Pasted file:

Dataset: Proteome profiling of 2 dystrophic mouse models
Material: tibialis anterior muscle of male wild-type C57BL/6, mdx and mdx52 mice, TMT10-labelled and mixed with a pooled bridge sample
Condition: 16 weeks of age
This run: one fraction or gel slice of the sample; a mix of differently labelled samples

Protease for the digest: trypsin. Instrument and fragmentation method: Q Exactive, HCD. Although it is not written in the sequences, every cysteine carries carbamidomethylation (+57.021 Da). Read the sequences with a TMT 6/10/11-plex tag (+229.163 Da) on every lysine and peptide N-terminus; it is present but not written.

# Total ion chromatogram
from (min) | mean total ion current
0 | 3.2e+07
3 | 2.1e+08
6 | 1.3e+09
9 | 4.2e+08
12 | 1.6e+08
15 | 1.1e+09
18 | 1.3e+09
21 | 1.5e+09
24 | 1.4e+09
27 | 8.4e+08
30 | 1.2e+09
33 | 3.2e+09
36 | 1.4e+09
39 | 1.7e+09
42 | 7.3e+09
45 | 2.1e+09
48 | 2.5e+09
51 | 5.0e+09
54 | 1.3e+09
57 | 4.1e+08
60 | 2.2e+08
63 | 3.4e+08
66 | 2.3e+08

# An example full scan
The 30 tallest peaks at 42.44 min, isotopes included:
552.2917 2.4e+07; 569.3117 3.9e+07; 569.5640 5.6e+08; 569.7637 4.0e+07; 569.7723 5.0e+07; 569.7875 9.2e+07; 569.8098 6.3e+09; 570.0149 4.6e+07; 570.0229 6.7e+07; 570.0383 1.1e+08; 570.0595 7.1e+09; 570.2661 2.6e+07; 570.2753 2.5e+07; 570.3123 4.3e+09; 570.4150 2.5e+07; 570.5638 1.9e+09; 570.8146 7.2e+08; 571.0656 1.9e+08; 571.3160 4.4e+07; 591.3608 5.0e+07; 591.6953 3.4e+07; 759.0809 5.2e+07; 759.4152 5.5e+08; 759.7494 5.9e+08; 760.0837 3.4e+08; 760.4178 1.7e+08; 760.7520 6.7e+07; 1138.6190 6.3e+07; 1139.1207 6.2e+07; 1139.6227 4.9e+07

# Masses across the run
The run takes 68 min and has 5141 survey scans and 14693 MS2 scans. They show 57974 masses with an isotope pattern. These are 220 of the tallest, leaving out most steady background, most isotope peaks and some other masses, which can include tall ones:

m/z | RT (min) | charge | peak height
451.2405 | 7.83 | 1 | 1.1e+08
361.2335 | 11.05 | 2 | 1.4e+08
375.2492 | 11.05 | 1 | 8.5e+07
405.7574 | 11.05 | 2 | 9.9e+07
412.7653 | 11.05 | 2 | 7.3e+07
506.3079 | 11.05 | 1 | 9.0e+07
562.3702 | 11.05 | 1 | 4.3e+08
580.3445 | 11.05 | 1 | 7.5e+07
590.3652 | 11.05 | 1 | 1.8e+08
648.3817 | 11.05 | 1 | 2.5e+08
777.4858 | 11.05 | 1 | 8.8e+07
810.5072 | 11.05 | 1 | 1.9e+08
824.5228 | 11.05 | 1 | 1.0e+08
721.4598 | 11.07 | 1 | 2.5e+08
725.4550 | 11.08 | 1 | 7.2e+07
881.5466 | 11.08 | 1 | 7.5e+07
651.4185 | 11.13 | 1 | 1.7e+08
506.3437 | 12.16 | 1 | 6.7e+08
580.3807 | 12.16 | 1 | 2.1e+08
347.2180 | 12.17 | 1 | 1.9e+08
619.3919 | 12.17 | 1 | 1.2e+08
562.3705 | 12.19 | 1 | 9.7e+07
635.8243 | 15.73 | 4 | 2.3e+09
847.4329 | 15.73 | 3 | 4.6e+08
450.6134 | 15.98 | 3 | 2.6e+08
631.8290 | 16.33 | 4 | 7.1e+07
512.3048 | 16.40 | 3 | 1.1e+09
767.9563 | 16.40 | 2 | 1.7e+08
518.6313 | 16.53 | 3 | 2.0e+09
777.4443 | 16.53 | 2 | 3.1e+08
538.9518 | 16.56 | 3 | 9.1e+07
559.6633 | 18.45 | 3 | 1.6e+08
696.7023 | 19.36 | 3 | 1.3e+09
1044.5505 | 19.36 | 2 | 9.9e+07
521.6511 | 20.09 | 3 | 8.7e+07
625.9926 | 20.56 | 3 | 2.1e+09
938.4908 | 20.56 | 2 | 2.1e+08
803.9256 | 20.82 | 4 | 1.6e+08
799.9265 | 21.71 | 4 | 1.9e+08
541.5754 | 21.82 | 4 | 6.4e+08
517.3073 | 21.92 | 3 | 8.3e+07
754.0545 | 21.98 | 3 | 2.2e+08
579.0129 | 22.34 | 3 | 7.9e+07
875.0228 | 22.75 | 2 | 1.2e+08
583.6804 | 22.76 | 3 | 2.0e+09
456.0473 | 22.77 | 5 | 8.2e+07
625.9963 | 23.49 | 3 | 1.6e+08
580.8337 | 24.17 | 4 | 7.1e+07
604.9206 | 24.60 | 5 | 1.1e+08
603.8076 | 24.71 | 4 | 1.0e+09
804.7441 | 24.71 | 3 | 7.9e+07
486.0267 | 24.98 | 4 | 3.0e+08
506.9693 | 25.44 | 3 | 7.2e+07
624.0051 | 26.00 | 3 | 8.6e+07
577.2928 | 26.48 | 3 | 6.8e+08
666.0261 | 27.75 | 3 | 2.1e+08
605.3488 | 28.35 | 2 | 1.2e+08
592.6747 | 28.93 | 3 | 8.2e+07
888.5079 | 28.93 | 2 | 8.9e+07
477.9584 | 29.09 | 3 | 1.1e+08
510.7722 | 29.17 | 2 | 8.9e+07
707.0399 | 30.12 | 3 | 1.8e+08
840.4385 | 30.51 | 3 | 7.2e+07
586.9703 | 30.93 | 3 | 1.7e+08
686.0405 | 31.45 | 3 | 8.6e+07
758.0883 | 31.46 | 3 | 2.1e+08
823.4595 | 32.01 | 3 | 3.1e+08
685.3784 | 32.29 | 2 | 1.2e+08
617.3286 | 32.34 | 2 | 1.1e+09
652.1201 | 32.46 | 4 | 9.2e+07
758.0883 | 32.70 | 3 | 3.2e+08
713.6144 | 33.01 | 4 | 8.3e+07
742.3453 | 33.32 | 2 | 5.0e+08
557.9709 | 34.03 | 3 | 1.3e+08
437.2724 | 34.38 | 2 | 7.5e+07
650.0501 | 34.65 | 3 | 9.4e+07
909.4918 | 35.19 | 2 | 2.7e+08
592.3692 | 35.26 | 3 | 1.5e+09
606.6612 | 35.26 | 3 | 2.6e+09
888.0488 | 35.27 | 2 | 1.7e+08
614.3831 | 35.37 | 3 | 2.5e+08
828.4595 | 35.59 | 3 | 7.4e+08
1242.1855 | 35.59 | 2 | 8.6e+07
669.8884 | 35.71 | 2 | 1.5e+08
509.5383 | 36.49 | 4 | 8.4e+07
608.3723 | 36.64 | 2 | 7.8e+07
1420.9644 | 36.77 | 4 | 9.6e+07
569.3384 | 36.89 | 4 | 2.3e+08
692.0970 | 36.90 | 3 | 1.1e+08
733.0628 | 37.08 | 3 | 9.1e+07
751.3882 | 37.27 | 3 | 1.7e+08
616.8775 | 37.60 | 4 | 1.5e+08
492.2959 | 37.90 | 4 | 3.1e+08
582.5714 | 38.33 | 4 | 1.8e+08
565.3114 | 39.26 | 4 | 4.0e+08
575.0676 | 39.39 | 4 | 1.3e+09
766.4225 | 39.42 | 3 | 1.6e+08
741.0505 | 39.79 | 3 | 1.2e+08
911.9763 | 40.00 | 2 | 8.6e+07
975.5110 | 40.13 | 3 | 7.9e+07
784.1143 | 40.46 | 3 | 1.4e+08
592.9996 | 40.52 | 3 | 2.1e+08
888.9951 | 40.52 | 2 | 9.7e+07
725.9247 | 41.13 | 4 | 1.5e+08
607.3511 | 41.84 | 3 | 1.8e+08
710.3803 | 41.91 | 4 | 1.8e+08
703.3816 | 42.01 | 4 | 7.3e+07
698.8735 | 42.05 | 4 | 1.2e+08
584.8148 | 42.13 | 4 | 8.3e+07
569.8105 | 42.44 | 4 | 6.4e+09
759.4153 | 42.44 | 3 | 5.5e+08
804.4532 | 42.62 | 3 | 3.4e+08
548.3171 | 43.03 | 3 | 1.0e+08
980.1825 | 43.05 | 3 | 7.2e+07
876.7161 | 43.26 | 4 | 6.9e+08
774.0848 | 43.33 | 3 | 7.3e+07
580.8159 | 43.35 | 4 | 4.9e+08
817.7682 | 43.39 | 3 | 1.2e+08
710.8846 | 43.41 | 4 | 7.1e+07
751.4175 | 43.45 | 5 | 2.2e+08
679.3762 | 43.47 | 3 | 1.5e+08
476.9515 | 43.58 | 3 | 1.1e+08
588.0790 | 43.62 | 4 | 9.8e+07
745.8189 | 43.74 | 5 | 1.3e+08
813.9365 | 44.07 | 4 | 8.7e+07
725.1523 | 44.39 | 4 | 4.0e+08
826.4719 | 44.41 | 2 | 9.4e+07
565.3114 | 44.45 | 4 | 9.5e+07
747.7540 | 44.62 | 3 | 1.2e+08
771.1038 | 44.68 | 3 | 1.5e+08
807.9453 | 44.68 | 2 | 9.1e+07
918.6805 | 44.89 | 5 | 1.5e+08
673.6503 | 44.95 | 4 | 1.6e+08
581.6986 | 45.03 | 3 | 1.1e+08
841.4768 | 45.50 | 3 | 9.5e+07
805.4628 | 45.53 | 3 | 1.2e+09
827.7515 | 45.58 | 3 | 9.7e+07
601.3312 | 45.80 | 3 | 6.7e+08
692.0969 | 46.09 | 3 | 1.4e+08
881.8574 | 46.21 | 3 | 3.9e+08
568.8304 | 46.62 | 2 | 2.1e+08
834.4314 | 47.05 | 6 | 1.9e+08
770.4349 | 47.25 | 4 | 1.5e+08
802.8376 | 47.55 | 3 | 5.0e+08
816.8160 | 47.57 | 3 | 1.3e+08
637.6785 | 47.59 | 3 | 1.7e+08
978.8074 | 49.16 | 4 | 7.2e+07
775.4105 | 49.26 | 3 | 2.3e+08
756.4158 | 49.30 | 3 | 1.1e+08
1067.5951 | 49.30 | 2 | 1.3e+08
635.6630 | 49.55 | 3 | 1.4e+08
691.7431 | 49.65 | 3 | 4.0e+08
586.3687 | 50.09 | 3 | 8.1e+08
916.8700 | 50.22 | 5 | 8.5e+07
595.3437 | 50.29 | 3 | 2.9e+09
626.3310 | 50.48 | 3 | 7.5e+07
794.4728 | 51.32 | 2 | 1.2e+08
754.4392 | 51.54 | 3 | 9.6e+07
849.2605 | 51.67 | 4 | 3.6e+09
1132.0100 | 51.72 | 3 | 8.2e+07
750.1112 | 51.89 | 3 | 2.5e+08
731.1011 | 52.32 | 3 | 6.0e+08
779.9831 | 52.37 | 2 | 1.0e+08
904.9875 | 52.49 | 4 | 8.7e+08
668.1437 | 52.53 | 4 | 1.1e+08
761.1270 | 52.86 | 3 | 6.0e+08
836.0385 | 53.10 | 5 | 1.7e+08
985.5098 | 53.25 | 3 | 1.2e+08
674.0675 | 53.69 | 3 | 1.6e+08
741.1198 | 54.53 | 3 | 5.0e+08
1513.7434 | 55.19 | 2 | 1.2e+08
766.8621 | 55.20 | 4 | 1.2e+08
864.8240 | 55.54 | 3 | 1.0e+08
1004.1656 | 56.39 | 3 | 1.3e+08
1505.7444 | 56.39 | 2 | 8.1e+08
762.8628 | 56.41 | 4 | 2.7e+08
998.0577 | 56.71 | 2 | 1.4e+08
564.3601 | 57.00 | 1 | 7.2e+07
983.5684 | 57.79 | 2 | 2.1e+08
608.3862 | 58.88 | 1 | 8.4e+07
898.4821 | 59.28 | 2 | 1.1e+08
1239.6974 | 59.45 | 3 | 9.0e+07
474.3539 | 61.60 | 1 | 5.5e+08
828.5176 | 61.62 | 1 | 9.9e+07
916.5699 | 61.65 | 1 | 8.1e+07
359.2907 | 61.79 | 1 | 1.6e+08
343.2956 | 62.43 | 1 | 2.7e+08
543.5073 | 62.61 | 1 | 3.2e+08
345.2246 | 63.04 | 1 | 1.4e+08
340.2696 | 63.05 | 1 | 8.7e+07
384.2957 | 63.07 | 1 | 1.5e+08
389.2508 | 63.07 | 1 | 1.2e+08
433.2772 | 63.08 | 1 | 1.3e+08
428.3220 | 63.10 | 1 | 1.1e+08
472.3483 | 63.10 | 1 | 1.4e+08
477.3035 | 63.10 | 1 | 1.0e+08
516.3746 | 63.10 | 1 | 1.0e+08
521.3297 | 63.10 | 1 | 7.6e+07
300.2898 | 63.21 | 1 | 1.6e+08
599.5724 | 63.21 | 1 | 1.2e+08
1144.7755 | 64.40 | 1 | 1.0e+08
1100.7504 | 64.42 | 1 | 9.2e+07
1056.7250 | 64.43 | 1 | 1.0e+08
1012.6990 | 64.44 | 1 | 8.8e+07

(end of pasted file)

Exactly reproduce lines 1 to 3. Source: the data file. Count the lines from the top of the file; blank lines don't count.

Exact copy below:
Dataset: Proteome profiling of 2 dystrophic mouse models
Material: tibialis anterior muscle of male wild-type C57BL/6, mdx and mdx52 mice, TMT10-labelled and mixed with a pooled bridge sample
Condition: 16 weeks of age